Aug. 13 (Bloomberg) -- Indonesia’s ban on ore exports will remain in place under the next government as the curbs spur as much as $18 billion in investment in processing plants by 2017, said the Energy and Mineral Resources Ministry.
Mostly Chinese investors are planning at least 64 facilities to process nickel, bauxite and other metals, R. Sukhyar, director general of mineral and coal, said in an interview. Investments reached $4.9 billion so far this year, said Sukhyar, who’ll keep his post in the new administration.
Nickel is the second-biggest gainer among commodities this year after the largest mined producer barred ore exports to compel investments in local processing. The maintenance of the ban after presidential elections last month is pivotal to predictions for further price increases from banks including BNP Paribas SA. Joko Widodo, the Jakarta governor elected to succeed Susilo Bambang Yudhoyono, and Prabowo Subianto, who challenged the result, say they’ll keep the ban, said Sukhyar.
“It’s important to maintain the policy,” Sukhyar said on Aug. 11 in Jakarta. “Investors have made it clear to the government that they don’t want any change in policy because it could damage all their investments and they would lose trust.”
President Yudhoyono prohibited ore exports from Southeast Asia’s largest economy in January in a wager that investment and higher prices would more than offset job cuts and lost revenue from unprocessed shipments over time. The curb will shift the global nickel market into a deficit next year for the first time since 2010, according to Morgan Stanley.
Nickel, used to make stainless steel, rallied as much as 56 percent this year to $21,625 a metric ton in May. Futures traded 0.3 percent lower at $18,695 a ton on the London Metal Exchange at 1:03 p.m. in London. The price will stay above $18,000 this year, said Sukhyar.
“When the ban was first brought in, people were a bit skeptical that it possibly wouldn’t last that long,” James Glenn, an economist at National Australia Bank Ltd., said from Melbourne today. “It’s definitely become clear that this is something that’s going to be in place for a while to come.”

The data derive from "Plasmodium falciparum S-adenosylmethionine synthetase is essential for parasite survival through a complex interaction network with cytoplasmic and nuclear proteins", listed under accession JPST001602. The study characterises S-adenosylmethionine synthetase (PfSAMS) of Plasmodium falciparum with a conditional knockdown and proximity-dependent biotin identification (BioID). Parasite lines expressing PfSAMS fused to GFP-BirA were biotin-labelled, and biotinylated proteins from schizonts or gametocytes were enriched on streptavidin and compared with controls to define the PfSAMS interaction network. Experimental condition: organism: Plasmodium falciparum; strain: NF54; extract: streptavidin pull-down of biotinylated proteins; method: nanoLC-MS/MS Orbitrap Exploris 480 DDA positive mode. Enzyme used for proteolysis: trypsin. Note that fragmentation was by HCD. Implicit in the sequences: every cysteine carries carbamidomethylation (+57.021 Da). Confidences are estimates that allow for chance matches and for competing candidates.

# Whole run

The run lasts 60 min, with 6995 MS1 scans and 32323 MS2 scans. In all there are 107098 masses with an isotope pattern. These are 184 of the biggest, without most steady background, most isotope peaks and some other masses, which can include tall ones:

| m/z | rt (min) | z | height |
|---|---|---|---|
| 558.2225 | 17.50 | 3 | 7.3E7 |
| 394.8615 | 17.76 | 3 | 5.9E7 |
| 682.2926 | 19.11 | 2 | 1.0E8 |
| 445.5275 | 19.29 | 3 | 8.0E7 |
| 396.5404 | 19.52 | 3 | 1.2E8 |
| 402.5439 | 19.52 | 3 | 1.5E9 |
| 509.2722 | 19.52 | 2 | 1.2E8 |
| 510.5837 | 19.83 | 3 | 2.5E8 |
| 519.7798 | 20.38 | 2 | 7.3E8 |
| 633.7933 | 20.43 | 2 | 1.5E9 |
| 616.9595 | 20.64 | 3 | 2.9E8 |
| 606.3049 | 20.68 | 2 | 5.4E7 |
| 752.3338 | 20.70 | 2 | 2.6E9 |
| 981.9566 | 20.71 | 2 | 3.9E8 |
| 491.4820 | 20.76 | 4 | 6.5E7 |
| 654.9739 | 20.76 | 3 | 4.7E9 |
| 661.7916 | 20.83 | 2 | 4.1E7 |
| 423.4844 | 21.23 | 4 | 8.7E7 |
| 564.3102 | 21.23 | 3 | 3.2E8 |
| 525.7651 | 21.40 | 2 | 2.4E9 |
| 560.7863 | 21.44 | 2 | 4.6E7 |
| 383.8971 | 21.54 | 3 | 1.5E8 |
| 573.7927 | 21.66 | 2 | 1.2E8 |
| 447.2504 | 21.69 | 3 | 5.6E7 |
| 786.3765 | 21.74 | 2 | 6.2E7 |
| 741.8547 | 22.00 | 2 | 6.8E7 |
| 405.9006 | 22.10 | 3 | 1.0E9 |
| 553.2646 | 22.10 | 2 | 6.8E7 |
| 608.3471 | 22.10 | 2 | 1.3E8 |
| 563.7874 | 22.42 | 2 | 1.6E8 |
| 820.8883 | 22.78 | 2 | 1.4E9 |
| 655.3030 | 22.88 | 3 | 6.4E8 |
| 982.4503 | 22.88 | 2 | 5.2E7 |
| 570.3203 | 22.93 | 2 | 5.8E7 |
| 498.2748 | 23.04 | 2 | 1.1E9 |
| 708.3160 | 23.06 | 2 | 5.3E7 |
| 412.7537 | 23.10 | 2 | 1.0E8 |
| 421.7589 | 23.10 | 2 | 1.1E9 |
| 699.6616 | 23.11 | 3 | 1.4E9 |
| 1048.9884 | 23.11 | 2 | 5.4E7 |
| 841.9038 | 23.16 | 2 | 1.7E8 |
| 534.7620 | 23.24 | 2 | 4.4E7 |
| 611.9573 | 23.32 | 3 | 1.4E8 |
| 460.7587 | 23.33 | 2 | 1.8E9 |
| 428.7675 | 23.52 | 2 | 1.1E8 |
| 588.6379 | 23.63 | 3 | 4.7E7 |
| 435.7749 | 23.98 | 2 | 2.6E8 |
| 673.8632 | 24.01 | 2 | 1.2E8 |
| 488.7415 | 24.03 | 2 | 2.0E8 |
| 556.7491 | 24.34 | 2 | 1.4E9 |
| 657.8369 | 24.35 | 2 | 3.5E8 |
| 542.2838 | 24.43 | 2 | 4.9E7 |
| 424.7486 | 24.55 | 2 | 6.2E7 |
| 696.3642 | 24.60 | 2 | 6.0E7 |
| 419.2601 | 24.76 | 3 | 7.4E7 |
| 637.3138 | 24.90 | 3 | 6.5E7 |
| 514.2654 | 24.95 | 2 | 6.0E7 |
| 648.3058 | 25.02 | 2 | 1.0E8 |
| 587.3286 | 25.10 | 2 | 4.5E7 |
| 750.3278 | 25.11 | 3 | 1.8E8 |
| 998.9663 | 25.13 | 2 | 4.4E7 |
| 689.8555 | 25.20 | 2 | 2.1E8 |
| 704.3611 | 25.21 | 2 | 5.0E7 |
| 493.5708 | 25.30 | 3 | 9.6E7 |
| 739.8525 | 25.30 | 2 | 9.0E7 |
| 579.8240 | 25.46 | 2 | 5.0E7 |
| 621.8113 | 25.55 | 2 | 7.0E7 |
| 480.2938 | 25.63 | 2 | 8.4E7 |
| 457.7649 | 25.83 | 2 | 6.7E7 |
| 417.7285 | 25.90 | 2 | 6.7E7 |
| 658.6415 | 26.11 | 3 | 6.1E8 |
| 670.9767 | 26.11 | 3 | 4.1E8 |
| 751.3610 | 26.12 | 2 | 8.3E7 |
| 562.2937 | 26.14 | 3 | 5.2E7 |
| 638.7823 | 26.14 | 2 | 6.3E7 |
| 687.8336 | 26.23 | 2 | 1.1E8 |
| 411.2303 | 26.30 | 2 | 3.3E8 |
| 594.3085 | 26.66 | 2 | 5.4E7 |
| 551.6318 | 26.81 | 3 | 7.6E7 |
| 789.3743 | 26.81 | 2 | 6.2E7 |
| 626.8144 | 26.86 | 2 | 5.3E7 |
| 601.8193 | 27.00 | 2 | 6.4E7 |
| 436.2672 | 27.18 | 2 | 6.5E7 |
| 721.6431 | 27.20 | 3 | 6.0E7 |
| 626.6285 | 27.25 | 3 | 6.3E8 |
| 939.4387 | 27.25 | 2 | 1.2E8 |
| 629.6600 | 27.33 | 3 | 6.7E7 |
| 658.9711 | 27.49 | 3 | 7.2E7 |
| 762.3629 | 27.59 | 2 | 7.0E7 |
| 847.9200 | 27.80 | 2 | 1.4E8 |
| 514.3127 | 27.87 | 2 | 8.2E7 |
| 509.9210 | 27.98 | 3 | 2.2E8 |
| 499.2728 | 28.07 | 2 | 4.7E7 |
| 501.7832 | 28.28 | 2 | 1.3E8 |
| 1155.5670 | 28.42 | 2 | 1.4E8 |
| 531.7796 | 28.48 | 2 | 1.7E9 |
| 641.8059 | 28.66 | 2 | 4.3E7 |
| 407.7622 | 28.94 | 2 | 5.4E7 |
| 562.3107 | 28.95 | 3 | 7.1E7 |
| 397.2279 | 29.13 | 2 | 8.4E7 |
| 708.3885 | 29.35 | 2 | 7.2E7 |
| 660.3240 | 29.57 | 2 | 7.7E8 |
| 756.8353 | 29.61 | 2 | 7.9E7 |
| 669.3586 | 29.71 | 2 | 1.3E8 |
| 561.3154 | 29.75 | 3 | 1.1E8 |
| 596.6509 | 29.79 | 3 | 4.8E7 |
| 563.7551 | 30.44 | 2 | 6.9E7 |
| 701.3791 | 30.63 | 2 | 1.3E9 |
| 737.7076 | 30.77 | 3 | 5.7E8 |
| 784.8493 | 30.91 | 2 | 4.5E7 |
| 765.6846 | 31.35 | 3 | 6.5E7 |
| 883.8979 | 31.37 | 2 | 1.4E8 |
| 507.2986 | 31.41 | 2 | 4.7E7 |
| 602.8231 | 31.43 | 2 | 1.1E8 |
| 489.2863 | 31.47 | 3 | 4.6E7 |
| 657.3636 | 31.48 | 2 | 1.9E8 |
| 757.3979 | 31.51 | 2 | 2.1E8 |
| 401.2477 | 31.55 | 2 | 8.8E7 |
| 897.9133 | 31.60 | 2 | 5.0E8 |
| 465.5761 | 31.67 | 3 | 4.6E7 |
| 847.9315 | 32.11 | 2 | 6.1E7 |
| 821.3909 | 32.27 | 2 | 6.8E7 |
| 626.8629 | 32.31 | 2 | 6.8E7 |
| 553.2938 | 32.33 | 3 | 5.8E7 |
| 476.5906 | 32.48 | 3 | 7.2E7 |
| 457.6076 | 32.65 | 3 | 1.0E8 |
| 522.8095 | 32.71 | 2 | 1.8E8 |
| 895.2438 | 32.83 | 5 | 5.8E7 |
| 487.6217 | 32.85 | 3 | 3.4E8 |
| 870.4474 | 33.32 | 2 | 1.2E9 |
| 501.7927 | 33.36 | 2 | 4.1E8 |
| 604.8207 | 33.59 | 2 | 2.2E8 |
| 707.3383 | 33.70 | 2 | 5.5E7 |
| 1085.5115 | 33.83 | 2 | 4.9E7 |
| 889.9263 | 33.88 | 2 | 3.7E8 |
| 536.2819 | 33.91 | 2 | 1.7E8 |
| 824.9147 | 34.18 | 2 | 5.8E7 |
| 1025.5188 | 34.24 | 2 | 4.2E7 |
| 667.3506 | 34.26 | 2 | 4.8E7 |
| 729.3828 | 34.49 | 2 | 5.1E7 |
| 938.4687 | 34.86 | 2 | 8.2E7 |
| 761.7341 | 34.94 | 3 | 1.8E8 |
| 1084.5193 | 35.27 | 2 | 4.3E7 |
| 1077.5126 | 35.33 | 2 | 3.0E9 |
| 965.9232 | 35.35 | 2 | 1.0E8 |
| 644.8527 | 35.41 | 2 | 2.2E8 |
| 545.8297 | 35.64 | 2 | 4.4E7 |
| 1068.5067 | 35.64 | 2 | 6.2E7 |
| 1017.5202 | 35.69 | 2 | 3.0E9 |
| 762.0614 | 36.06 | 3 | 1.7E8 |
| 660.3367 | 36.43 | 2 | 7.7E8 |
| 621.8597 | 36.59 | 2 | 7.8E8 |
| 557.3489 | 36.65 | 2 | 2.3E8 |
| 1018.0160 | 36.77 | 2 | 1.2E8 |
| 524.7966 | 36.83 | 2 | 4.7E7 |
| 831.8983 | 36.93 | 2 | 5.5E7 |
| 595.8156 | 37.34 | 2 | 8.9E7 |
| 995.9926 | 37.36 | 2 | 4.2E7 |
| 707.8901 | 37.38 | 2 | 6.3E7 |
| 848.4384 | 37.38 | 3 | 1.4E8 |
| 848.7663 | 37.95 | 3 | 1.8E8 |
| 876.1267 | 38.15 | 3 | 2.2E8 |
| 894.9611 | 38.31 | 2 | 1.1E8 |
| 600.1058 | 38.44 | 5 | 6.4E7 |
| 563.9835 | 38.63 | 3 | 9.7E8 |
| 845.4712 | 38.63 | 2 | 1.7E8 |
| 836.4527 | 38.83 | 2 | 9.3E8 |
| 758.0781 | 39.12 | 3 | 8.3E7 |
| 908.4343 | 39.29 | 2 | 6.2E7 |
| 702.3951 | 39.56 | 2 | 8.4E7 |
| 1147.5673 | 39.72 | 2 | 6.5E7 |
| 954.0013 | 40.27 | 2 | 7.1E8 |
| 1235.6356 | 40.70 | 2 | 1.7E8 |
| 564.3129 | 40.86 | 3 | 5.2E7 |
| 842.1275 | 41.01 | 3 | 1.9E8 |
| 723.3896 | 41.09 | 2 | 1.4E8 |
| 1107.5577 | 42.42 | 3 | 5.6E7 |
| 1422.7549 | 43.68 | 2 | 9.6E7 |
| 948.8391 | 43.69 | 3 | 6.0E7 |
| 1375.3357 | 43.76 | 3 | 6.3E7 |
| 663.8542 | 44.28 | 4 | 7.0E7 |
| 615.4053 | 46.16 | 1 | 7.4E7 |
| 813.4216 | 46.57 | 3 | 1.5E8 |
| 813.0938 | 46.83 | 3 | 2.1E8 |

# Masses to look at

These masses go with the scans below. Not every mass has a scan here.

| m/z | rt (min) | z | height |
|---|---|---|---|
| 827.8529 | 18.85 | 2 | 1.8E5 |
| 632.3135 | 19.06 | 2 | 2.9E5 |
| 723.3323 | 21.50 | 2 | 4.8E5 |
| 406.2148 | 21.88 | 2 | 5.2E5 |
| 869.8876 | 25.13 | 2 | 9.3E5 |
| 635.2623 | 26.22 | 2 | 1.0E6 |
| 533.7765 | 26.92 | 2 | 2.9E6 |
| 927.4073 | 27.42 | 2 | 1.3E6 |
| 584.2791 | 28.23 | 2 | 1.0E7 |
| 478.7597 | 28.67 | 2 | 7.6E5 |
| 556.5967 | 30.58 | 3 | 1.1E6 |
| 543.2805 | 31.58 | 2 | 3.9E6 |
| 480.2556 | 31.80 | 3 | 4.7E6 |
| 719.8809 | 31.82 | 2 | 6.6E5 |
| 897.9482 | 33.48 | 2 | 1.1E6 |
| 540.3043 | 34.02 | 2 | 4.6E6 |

A jump to $25,000 is plausible, according to Stephen Briggs, a metal strategist at BNP Paribas in London, whose outlook was conditional on the maintenance of the ban. Nickel was listed by Societe Generale SA among its top picks for this half as the curb was seen moving the market to shortages.
Widodo and Prabowo “shared the same view and acknowledged the importance of value-added processing and for us not to export raw materials anymore,” said Sukhyar, who was appointed to his post in December and has been working at the ministry since 1979. Yudhoyono’s term ends in October.
Jusuf Kalla, Widodo’s running mate, said in June during the contest for votes that they would keep the ban, a stance that was further supported by campaign documents. Prabowo would retain the ban should he become president, his brother and financial adviser, Hashim Djojohadikusumo, said on June 6.
Investors will build 30 nickel smelters that will process about 20 million tons of ore when all of them start production in 2017, Sukhyar said. Before the ban, most unprocessed nickel ore was shipped direct to China to make nickel pig iron, a cheaper substitute for the refined metal.
Nickel demand will outstrip supply by 97,100 tons in 2015, according to Morgan Stanley, while Goldman Sachs Group Inc. sees a 200,000 ton deficit next year. The ban will cut mined output in Indonesia to 8.9 percent of supply from mines in 2015 from 29 percent last year, Morgan Stanley said in a July 8 report.
“You can expect to see the market move more into a reasonably significant deficit toward the end of this year and into next year,” said Glenn. “That’s going to see renewed support for the nickel price.”
Commodity Planned Processing Plants ----------------------------------------- Nickel 30 Bauxite 5 Iron 7 Manganese 3 Zircon 13 Lead and Zinc 2 Kaolin and Zeolite 4 ---------------------------------------- Total 64
Source: Energy and Mineral Resources Ministry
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